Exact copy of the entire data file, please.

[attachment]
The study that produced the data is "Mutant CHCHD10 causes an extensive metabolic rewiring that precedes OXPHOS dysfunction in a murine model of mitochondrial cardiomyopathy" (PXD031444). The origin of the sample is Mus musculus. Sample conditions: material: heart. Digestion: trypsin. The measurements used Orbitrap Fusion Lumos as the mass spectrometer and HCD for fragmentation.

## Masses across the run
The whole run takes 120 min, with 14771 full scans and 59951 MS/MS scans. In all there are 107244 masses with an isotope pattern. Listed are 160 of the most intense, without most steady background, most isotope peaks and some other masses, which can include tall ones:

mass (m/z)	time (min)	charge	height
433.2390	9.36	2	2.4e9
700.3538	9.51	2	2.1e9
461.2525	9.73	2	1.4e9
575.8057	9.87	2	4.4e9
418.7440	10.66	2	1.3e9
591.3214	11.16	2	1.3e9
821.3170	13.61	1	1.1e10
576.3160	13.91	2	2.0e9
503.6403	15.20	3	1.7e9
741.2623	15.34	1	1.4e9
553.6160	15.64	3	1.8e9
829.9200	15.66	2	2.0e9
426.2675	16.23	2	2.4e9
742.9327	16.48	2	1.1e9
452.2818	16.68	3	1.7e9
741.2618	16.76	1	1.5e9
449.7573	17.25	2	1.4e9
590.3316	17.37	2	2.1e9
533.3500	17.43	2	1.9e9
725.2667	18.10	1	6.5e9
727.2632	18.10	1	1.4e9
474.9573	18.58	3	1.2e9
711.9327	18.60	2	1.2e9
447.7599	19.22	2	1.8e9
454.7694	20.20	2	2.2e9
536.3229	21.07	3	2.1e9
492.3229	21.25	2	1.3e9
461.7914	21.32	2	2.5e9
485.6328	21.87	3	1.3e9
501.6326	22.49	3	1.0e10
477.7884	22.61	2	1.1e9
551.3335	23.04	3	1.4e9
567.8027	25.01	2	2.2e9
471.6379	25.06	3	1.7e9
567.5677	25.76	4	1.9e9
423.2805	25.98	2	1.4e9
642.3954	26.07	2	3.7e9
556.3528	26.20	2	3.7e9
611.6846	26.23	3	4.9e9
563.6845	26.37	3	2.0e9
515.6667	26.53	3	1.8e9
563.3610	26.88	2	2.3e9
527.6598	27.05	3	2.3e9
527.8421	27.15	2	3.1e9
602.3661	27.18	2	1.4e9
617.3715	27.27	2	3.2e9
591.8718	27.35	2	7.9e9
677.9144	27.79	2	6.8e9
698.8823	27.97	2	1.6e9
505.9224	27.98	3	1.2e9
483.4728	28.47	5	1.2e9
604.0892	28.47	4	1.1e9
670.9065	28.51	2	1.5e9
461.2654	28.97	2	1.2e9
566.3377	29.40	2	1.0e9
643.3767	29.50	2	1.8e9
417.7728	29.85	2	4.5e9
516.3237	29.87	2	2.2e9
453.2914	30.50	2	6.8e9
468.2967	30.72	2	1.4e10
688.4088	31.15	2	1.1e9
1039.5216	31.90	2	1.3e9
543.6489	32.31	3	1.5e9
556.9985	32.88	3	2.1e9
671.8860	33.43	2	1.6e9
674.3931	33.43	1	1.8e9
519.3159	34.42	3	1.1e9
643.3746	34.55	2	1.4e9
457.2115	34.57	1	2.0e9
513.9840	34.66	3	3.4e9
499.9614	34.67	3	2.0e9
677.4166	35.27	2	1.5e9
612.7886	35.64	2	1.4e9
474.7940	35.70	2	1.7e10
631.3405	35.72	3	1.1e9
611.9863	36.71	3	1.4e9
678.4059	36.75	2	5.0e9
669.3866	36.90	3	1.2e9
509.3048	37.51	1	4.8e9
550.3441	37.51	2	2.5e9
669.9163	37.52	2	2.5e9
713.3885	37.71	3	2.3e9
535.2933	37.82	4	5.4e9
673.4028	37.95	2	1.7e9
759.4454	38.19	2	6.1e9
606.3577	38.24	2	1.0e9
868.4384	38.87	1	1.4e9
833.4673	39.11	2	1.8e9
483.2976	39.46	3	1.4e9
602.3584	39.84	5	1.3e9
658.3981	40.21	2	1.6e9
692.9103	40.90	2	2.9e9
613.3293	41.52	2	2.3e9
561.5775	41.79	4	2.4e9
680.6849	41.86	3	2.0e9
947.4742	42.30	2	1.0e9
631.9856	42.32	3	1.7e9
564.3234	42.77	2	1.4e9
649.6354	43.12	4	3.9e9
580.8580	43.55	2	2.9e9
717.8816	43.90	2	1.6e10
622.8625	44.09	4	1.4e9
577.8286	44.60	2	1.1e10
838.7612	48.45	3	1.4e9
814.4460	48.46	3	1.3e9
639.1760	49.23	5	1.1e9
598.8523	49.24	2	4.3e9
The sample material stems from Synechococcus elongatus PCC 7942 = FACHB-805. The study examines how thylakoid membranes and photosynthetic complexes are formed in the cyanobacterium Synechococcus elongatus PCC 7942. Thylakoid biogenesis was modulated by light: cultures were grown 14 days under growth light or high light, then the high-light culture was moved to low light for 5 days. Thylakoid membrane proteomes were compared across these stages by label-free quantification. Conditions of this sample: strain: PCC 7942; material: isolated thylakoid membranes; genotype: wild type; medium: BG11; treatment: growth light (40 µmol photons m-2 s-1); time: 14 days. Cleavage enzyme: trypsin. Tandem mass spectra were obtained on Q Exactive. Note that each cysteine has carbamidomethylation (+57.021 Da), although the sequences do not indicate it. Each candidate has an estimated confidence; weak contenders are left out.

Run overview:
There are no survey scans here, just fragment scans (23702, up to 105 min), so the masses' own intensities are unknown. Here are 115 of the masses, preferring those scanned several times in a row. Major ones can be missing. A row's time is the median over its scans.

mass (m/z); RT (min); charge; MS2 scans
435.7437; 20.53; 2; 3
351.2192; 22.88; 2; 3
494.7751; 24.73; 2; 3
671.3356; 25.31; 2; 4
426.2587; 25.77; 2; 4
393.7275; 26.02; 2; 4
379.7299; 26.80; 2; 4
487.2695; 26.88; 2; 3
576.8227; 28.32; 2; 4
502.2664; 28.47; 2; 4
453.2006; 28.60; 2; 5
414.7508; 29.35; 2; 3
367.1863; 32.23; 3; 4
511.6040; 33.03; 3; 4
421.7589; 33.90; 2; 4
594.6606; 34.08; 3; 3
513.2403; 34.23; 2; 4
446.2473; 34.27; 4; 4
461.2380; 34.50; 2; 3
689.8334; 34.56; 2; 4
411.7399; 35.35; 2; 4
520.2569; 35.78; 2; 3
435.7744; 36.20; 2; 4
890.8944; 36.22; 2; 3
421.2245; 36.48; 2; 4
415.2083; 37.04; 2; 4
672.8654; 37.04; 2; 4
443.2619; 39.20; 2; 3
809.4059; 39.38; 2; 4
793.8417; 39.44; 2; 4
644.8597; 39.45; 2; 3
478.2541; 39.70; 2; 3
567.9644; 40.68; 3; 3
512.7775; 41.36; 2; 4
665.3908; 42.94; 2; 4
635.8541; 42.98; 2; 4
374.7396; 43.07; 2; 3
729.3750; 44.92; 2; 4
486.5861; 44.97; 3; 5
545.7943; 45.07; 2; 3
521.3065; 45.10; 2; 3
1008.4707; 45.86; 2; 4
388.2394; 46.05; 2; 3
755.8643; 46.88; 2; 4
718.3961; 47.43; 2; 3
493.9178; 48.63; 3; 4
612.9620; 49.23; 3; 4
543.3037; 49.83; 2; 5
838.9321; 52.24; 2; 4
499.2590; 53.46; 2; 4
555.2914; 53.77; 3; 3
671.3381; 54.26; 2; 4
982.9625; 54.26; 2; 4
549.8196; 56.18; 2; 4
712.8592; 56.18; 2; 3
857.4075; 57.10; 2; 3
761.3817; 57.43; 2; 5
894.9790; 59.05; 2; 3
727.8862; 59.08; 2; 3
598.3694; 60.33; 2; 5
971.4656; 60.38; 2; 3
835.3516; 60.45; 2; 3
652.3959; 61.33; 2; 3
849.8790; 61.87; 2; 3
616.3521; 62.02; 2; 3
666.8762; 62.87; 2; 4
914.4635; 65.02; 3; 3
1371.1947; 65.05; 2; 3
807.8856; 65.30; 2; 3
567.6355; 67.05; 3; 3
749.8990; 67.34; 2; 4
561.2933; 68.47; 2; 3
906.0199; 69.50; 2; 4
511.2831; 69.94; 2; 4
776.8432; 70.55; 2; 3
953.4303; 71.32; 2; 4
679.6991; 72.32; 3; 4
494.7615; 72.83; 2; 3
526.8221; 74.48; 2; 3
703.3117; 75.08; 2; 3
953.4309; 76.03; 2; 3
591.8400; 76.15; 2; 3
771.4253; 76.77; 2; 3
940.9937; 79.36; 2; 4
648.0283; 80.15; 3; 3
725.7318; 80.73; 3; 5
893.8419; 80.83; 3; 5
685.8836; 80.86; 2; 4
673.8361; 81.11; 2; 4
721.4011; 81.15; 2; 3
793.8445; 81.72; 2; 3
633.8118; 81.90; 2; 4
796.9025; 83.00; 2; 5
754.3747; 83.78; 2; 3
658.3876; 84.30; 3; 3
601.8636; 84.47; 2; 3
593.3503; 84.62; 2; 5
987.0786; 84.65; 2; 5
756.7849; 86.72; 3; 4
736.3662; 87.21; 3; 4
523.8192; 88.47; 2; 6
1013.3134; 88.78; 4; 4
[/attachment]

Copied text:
The study that produced the data is "Mutant CHCHD10 causes an extensive metabolic rewiring that precedes OXPHOS dysfunction in a murine model of mitochondrial cardiomyopathy" (PXD031444). The origin of the sample is Mus musculus. Sample conditions: material: heart. Digestion: trypsin. The measurements used Orbitrap Fusion Lumos as the mass spectrometer and HCD for fragmentation.

## Masses across the run
The whole run takes 120 min, with 14771 full scans and 59951 MS/MS scans. In all there are 107244 masses with an isotope pattern. Listed are 160 of the most intense, without most steady background, most isotope peaks and some other masses, which can include tall ones:

mass (m/z)	time (min)	charge	height
433.2390	9.36	2	2.4e9
700.3538	9.51	2	2.1e9
461.2525	9.73	2	1.4e9
575.8057	9.87	2	4.4e9
418.7440	10.66	2	1.3e9
591.3214	11.16	2	1.3e9
821.3170	13.61	1	1.1e10
576.3160	13.91	2	2.0e9
503.6403	15.20	3	1.7e9
741.2623	15.34	1	1.4e9
553.6160	15.64	3	1.8e9
829.9200	15.66	2	2.0e9
426.2675	16.23	2	2.4e9
742.9327	16.48	2	1.1e9
452.2818	16.68	3	1.7e9
741.2618	16.76	1	1.5e9
449.7573	17.25	2	1.4e9
590.3316	17.37	2	2.1e9
533.3500	17.43	2	1.9e9
725.2667	18.10	1	6.5e9
727.2632	18.10	1	1.4e9
474.9573	18.58	3	1.2e9
711.9327	18.60	2	1.2e9
447.7599	19.22	2	1.8e9
454.7694	20.20	2	2.2e9
536.3229	21.07	3	2.1e9
492.3229	21.25	2	1.3e9
461.7914	21.32	2	2.5e9
485.6328	21.87	3	1.3e9
501.6326	22.49	3	1.0e10
477.7884	22.61	2	1.1e9
551.3335	23.04	3	1.4e9
567.8027	25.01	2	2.2e9
471.6379	25.06	3	1.7e9
567.5677	25.76	4	1.9e9
423.2805	25.98	2	1.4e9
642.3954	26.07	2	3.7e9
556.3528	26.20	2	3.7e9
611.6846	26.23	3	4.9e9
563.6845	26.37	3	2.0e9
515.6667	26.53	3	1.8e9
563.3610	26.88	2	2.3e9
527.6598	27.05	3	2.3e9
527.8421	27.15	2	3.1e9
602.3661	27.18	2	1.4e9
617.3715	27.27	2	3.2e9
591.8718	27.35	2	7.9e9
677.9144	27.79	2	6.8e9
698.8823	27.97	2	1.6e9
505.9224	27.98	3	1.2e9
483.4728	28.47	5	1.2e9
604.0892	28.47	4	1.1e9
670.9065	28.51	2	1.5e9
461.2654	28.97	2	1.2e9
566.3377	29.40	2	1.0e9
643.3767	29.50	2	1.8e9
417.7728	29.85	2	4.5e9
516.3237	29.87	2	2.2e9
453.2914	30.50	2	6.8e9
468.2967	30.72	2	1.4e10
688.4088	31.15	2	1.1e9
1039.5216	31.90	2	1.3e9
543.6489	32.31	3	1.5e9
556.9985	32.88	3	2.1e9
671.8860	33.43	2	1.6e9
674.3931	33.43	1	1.8e9
519.3159	34.42	3	1.1e9
643.3746	34.55	2	1.4e9
457.2115	34.57	1	2.0e9
513.9840	34.66	3	3.4e9
499.9614	34.67	3	2.0e9
677.4166	35.27	2	1.5e9
612.7886	35.64	2	1.4e9
474.7940	35.70	2	1.7e10
631.3405	35.72	3	1.1e9
611.9863	36.71	3	1.4e9
678.4059	36.75	2	5.0e9
669.3866	36.90	3	1.2e9
509.3048	37.51	1	4.8e9
550.3441	37.51	2	2.5e9
669.9163	37.52	2	2.5e9
713.3885	37.71	3	2.3e9
535.2933	37.82	4	5.4e9
673.4028	37.95	2	1.7e9
759.4454	38.19	2	6.1e9
606.3577	38.24	2	1.0e9
868.4384	38.87	1	1.4e9
833.4673	39.11	2	1.8e9
483.2976	39.46	3	1.4e9
602.3584	39.84	5	1.3e9
658.3981	40.21	2	1.6e9
692.9103	40.90	2	2.9e9
613.3293	41.52	2	2.3e9
561.5775	41.79	4	2.4e9
680.6849	41.86	3	2.0e9
947.4742	42.30	2	1.0e9
631.9856	42.32	3	1.7e9
564.3234	42.77	2	1.4e9
649.6354	43.12	4	3.9e9
580.8580	43.55	2	2.9e9
717.8816	43.90	2	1.6e10
622.8625	44.09	4	1.4e9
577.8286	44.60	2	1.1e10
838.7612	48.45	3	1.4e9
814.4460	48.46	3	1.3e9
639.1760	49.23	5	1.1e9
598.8523	49.24	2	4.3e9
The sample material stems from Synechococcus elongatus PCC 7942 = FACHB-805. The study examines how thylakoid membranes and photosynthetic complexes are formed in the cyanobacterium Synechococcus elongatus PCC 7942. Thylakoid biogenesis was modulated by light: cultures were grown 14 days under growth light or high light, then the high-light culture was moved to low light for 5 days. Thylakoid membrane proteomes were compared across these stages by label-free quantification. Conditions of this sample: strain: PCC 7942; material: isolated thylakoid membranes; genotype: wild type; medium: BG11; treatment: growth light (40 µmol photons m-2 s-1); time: 14 days. Cleavage enzyme: trypsin. Tandem mass spectra were obtained on Q Exactive. Note that each cysteine has carbamidomethylation (+57.021 Da), although the sequences do not indicate it. Each candidate has an estimated confidence; weak contenders are left out.

Run overview:
There are no survey scans here, just fragment scans (23702, up to 105 min), so the masses' own intensities are unknown. Here are 115 of the masses, preferring those scanned several times in a row. Major ones can be missing. A row's time is the median over its scans.

mass (m/z); RT (min); charge; MS2 scans
435.7437; 20.53; 2; 3
351.2192; 22.88; 2; 3
494.7751; 24.73; 2; 3
671.3356; 25.31; 2; 4
426.2587; 25.77; 2; 4
393.7275; 26.02; 2; 4
379.7299; 26.80; 2; 4
487.2695; 26.88; 2; 3
576.8227; 28.32; 2; 4
502.2664; 28.47; 2; 4
453.2006; 28.60; 2; 5
414.7508; 29.35; 2; 3
367.1863; 32.23; 3; 4
511.6040; 33.03; 3; 4
421.7589; 33.90; 2; 4
594.6606; 34.08; 3; 3
513.2403; 34.23; 2; 4
446.2473; 34.27; 4; 4
461.2380; 34.50; 2; 3
689.8334; 34.56; 2; 4
411.7399; 35.35; 2; 4
520.2569; 35.78; 2; 3
435.7744; 36.20; 2; 4
890.8944; 36.22; 2; 3
421.2245; 36.48; 2; 4
415.2083; 37.04; 2; 4
672.8654; 37.04; 2; 4
443.2619; 39.20; 2; 3
809.4059; 39.38; 2; 4
793.8417; 39.44; 2; 4
644.8597; 39.45; 2; 3
478.2541; 39.70; 2; 3
567.9644; 40.68; 3; 3
512.7775; 41.36; 2; 4
665.3908; 42.94; 2; 4
635.8541; 42.98; 2; 4
374.7396; 43.07; 2; 3
729.3750; 44.92; 2; 4
486.5861; 44.97; 3; 5
545.7943; 45.07; 2; 3
521.3065; 45.10; 2; 3
1008.4707; 45.86; 2; 4
388.2394; 46.05; 2; 3
755.8643; 46.88; 2; 4
718.3961; 47.43; 2; 3
493.9178; 48.63; 3; 4
612.9620; 49.23; 3; 4
543.3037; 49.83; 2; 5
838.9321; 52.24; 2; 4
499.2590; 53.46; 2; 4
555.2914; 53.77; 3; 3
671.3381; 54.26; 2; 4
982.9625; 54.26; 2; 4
549.8196; 56.18; 2; 4
712.8592; 56.18; 2; 3
857.4075; 57.10; 2; 3
761.3817; 57.43; 2; 5
894.9790; 59.05; 2; 3
727.8862; 59.08; 2; 3
598.3694; 60.33; 2; 5
971.4656; 60.38; 2; 3
835.3516; 60.45; 2; 3
652.3959; 61.33; 2; 3
849.8790; 61.87; 2; 3
616.3521; 62.02; 2; 3
666.8762; 62.87; 2; 4
914.4635; 65.02; 3; 3
1371.1947; 65.05; 2; 3
807.8856; 65.30; 2; 3
567.6355; 67.05; 3; 3
749.8990; 67.34; 2; 4
561.2933; 68.47; 2; 3
906.0199; 69.50; 2; 4
511.2831; 69.94; 2; 4
776.8432; 70.55; 2; 3
953.4303; 71.32; 2; 4
679.6991; 72.32; 3; 4
494.7615; 72.83; 2; 3
526.8221; 74.48; 2; 3
703.3117; 75.08; 2; 3
953.4309; 76.03; 2; 3
591.8400; 76.15; 2; 3
771.4253; 76.77; 2; 3
940.9937; 79.36; 2; 4
648.0283; 80.15; 3; 3
725.7318; 80.73; 3; 5
893.8419; 80.83; 3; 5
685.8836; 80.86; 2; 4
673.8361; 81.11; 2; 4
721.4011; 81.15; 2; 3
793.8445; 81.72; 2; 3
633.8118; 81.90; 2; 4
796.9025; 83.00; 2; 5
754.3747; 83.78; 2; 3
658.3876; 84.30; 3; 3
601.8636; 84.47; 2; 3
593.3503; 84.62; 2; 5
987.0786; 84.65; 2; 5
756.7849; 86.72; 3; 4
736.3662; 87.21; 3; 4
523.8192; 88.47; 2; 6
1013.3134; 88.78; 4; 4